Squelch is a very useful feature and it can eliminate the noise but be careful – you might miss some station with a weak signal in the process. There are 12 squelch levels and you should try to reduce the squelch if you can’t find any broadcast on SSB.
RDS (radio data system) is another useful feature and it’s available on FM band but only if the radio station sends RDS signal. If that’s the case, you will see the RDS icon on the LCD display and you will be able to see some info about the broadcast (station name, program type, radio text).
Sound quality is surprisingly good for a radio of this size. You can select one of three tone settings (news, normal, and music). The sound is quite clear and balanced on FM frequencies (not so much on AM). The voices on SSB are pretty intelligible. This is probably the loudest SW radio we’ve tested and it’s definitely louder than Eton Executive Satellite.
Things we don’t like
ATS 909X doesn’t pick up weak ham signals with the built-in antenna and buying an external antenna is highly recommended, especially if you want to listen to SW band and receive SSB signal.
This radio doesn’t cover NOAA and AIR frequency bands.
The radio doesn’t feature synchronous detection.
This is the end of our list of 6 best shortwave radios. Hopefully, you have found something interesting here. If you want to find out more about SW band or you need some instructions on what to pay attention to when buying SW radios, keep reading this article.
The Definition of a Shortwave Radio Signal
There is no exact definition of the shortwave (SW) radio spectrum but the most common one states that all the frequencies within the range 1.7MHz to 30MHz are shortwave radio frequencies. This spectrum is actually part of the AM spectrum. AM spectrum is divided into three smaller spectrums: longwave AM ranging from 148.5 kHz – 283.5 kHz, mediumwave AM ranging from 525 kHz – 1.71 MHz (it’s mostly used for AM broadcasting today and most of the AM radio broadcasters in the US and in Europe use one of the frequencies from this band), and shortwave AM ranging from 3 MHz to 30MHz.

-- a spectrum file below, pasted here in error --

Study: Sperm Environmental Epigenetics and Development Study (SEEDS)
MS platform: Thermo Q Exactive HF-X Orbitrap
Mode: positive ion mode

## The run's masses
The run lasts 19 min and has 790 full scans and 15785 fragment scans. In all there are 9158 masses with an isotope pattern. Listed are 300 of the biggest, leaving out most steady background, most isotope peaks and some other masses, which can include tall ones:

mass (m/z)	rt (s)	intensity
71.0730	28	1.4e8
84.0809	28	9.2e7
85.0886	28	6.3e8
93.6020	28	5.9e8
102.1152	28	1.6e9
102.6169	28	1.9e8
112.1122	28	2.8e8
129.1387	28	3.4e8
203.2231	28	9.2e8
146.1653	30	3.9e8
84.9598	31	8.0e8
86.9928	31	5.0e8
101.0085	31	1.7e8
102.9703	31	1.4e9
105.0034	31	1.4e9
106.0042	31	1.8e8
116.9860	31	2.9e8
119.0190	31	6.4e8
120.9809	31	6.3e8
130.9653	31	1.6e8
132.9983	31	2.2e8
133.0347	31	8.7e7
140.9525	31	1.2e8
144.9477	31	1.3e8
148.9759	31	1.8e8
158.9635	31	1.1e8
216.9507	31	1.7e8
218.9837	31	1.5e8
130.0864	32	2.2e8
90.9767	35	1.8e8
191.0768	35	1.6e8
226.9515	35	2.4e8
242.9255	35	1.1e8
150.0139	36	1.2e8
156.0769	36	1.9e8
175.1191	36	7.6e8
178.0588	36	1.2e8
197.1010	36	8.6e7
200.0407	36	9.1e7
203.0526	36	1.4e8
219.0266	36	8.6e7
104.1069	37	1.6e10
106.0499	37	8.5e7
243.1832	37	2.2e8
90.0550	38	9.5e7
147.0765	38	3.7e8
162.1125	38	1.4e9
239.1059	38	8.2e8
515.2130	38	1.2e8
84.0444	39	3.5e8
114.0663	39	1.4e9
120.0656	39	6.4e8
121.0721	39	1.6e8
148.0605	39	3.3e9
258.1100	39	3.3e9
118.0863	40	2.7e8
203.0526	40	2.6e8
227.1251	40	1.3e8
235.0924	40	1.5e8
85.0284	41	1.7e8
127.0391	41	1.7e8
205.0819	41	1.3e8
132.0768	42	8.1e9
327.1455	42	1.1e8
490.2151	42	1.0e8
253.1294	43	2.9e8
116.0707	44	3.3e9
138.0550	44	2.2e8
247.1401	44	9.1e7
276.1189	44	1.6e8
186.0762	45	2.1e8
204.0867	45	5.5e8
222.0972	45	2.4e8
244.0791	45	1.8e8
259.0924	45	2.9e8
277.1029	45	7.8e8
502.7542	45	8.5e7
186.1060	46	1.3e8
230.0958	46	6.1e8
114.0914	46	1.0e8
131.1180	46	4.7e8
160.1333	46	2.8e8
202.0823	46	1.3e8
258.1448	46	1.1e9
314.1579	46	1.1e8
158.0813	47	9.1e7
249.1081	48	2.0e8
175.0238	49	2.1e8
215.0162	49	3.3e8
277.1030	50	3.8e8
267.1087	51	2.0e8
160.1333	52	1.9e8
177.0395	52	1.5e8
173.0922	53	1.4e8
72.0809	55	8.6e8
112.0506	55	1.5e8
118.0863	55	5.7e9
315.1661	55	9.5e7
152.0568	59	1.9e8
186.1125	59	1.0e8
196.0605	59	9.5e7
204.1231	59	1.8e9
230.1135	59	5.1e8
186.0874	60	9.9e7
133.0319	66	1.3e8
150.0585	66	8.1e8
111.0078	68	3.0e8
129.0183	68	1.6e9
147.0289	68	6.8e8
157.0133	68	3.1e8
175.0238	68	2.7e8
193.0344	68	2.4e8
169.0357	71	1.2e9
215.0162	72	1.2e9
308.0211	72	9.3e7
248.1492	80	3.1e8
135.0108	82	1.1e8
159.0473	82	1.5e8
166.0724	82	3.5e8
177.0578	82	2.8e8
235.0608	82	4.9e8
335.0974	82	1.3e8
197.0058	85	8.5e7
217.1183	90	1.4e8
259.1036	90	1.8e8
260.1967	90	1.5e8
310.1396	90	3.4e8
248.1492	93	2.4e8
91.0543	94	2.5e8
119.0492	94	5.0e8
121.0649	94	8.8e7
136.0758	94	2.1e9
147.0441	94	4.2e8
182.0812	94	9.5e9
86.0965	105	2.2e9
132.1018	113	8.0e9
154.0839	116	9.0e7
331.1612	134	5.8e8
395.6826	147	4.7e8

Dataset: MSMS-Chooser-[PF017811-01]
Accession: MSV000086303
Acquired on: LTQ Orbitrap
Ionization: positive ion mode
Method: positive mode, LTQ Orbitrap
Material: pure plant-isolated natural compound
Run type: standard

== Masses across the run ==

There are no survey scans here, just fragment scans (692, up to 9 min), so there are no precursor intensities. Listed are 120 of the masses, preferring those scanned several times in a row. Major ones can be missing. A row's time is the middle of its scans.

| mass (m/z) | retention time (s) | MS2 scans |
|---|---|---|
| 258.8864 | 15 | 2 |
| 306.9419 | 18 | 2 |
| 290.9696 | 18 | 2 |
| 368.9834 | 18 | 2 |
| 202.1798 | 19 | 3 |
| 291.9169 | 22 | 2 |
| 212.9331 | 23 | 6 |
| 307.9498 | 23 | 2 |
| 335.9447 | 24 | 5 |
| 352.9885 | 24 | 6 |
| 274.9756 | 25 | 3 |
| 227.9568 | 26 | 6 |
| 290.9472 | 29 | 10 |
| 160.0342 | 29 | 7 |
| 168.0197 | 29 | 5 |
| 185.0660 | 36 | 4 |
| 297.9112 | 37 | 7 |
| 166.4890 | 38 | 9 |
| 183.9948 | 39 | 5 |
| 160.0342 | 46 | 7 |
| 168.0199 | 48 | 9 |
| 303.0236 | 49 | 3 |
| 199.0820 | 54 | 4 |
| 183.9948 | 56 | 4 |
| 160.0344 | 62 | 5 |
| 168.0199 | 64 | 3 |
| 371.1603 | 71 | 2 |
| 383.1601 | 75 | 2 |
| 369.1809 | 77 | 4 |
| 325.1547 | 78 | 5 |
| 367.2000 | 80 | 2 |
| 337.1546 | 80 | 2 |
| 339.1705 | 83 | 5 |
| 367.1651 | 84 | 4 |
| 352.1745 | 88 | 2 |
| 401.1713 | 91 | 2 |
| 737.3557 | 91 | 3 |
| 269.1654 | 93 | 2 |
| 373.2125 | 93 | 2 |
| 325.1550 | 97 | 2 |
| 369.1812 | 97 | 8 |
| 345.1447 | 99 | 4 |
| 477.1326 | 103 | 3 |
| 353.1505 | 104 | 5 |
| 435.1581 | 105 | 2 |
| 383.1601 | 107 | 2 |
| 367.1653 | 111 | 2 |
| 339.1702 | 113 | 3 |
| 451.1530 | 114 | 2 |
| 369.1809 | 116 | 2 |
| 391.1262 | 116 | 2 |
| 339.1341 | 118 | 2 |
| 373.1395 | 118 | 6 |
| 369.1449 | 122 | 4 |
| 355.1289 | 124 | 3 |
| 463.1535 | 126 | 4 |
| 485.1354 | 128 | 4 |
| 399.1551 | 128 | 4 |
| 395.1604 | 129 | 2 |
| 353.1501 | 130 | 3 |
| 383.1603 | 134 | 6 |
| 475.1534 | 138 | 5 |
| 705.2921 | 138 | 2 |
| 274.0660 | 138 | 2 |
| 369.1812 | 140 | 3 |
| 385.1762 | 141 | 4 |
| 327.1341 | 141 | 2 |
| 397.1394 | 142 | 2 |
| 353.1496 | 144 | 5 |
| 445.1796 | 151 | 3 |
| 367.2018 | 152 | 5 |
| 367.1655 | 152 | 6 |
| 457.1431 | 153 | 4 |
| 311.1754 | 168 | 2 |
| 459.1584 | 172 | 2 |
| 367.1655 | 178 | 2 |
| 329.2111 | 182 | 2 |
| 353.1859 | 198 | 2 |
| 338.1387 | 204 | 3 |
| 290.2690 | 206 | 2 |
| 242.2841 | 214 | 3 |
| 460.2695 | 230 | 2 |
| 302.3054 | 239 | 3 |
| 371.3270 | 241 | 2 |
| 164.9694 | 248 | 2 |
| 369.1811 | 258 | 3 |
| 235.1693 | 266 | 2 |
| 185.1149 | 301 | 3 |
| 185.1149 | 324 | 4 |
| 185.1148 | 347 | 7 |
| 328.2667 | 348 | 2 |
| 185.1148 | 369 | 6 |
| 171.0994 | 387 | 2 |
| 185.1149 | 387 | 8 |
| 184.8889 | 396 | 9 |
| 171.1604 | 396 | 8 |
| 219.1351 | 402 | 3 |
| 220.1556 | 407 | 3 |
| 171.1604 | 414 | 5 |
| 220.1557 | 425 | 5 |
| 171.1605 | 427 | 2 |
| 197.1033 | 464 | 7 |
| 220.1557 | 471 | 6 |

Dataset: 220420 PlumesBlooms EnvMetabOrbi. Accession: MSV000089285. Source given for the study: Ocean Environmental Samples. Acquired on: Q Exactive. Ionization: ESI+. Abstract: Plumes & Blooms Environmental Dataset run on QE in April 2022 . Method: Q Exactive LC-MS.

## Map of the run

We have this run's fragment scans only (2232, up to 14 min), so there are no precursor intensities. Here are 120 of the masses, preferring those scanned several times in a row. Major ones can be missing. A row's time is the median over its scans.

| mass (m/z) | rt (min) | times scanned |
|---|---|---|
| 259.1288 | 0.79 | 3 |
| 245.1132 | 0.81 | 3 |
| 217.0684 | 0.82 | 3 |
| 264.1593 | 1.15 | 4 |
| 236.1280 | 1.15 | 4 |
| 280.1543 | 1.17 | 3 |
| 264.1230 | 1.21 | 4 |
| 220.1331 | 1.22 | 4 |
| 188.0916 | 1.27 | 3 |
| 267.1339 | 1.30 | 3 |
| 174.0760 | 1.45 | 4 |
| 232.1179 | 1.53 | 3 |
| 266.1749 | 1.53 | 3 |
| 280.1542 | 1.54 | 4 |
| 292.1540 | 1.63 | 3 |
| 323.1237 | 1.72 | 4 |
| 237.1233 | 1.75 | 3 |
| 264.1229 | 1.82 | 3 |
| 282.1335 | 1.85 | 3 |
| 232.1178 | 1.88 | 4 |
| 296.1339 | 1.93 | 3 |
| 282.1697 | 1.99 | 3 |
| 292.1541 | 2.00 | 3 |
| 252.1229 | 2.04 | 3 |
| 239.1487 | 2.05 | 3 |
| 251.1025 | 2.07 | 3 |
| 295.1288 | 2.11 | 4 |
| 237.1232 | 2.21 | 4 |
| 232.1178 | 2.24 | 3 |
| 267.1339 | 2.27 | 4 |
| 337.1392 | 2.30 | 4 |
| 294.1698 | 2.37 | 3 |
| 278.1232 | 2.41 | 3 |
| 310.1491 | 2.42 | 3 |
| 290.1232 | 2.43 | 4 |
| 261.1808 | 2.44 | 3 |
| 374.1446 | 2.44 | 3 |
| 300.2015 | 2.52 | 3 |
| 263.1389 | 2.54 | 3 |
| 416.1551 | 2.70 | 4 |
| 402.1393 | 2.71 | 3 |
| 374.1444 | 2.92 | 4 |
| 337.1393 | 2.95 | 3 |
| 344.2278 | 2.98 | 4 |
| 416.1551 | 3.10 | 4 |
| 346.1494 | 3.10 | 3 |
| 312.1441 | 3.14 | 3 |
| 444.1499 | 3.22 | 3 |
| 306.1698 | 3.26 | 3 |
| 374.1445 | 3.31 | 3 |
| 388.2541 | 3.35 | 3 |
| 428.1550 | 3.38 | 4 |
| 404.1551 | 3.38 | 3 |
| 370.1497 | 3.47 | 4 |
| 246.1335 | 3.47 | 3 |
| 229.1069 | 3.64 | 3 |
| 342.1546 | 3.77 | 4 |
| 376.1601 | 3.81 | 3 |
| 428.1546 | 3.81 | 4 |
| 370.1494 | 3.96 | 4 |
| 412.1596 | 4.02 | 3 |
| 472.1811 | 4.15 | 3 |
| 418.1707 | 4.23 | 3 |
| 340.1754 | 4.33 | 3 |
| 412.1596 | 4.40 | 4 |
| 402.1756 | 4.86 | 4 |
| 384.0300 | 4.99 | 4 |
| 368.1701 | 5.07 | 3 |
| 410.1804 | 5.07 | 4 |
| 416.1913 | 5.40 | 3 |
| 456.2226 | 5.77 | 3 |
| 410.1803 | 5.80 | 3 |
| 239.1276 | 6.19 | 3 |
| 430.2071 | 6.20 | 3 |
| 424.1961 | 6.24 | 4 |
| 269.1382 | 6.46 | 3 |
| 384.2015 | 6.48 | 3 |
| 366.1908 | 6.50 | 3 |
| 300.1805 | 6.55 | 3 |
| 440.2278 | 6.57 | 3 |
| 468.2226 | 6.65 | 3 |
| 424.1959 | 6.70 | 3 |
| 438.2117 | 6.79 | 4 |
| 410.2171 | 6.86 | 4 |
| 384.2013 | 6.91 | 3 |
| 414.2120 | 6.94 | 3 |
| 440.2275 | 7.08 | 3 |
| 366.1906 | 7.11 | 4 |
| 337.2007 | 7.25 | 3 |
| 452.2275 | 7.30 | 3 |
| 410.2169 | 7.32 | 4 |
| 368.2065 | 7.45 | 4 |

Not all the AM/FM radios have a shortwave receiver so you will have to be careful when searching for a radio that can receive a shortwave radio signal. Most of those cheaper AM/FM radios have only AM (525 kHz to 1.7MHz with 9kHz and/or 10kHz space between channels) and FM (87.8MHz to 108MHz) receivers. If you need a radio with a shortwave (SW) receiver, you will have to check the specs and search for SW feature.
Unlike other radio waves, radio waves within SW band can be transmitted over incredibly long distances thanks to the specific type of propagation called ‘’skywave’’ propagation. SW radio signal can be reflected from the ionosphere (electrically charged layer of the atmosphere), so when you send a signal into the sky (at a certain angle) it will be reflected and sent back to Earth and it could reach places far beyond the horizon. Because of this characteristic, SW radio signals can be transmitted over long distances and could reach other countries, even other continents. AM and FM radio waves can’t be reflected from the ionosphere. They can travel in straight lines only (limited by the horizon) and they could never be transmitted over long distances.
SW radio is used by radio stations that want to broadcast their program over large distances. Some SW frequencies are also used for military and diplomatic communication. Other SW frequencies are used by radio amateurs and enthusiast for international two-way communication or for emergency purposes. SW radio is also used in aviation.
The most heavily used band of SW frequencies spans from 9.4–9.9 MHz (31 m). Most of the SW radio stations are located inside this band.
Advantages and Disadvantages of Short Waves and SW Radios
SW radios have many advantages over AM and FM radios. They also have some advantages over the internet and other modern ways of communication.
You already know about the first advantage – SW transmission allows long-distance broadcasting (thanks to skywave propagation), while AM and FM broadcasting distances are limited. SW radio signal can even be broadcasted from one continent to another. Some SW radios are super-small and portable and can be battery-powered which makes them perfect for emergency situations. If all the other ways of communication are eliminated (internet, satellites, TV), you can always use your portable SW radio to get the information you need.
The Internet can be monitored and censored by the authorities. Any oppressive government can control and censor the internet. It is much more difficult to censor the SW radio. It’s impossible to check which SW broadcast is being listened to and it’s even harder to stop/block the broadcast. The only thing that could actually disrupt the broadcast is some serious change in the ionosphere.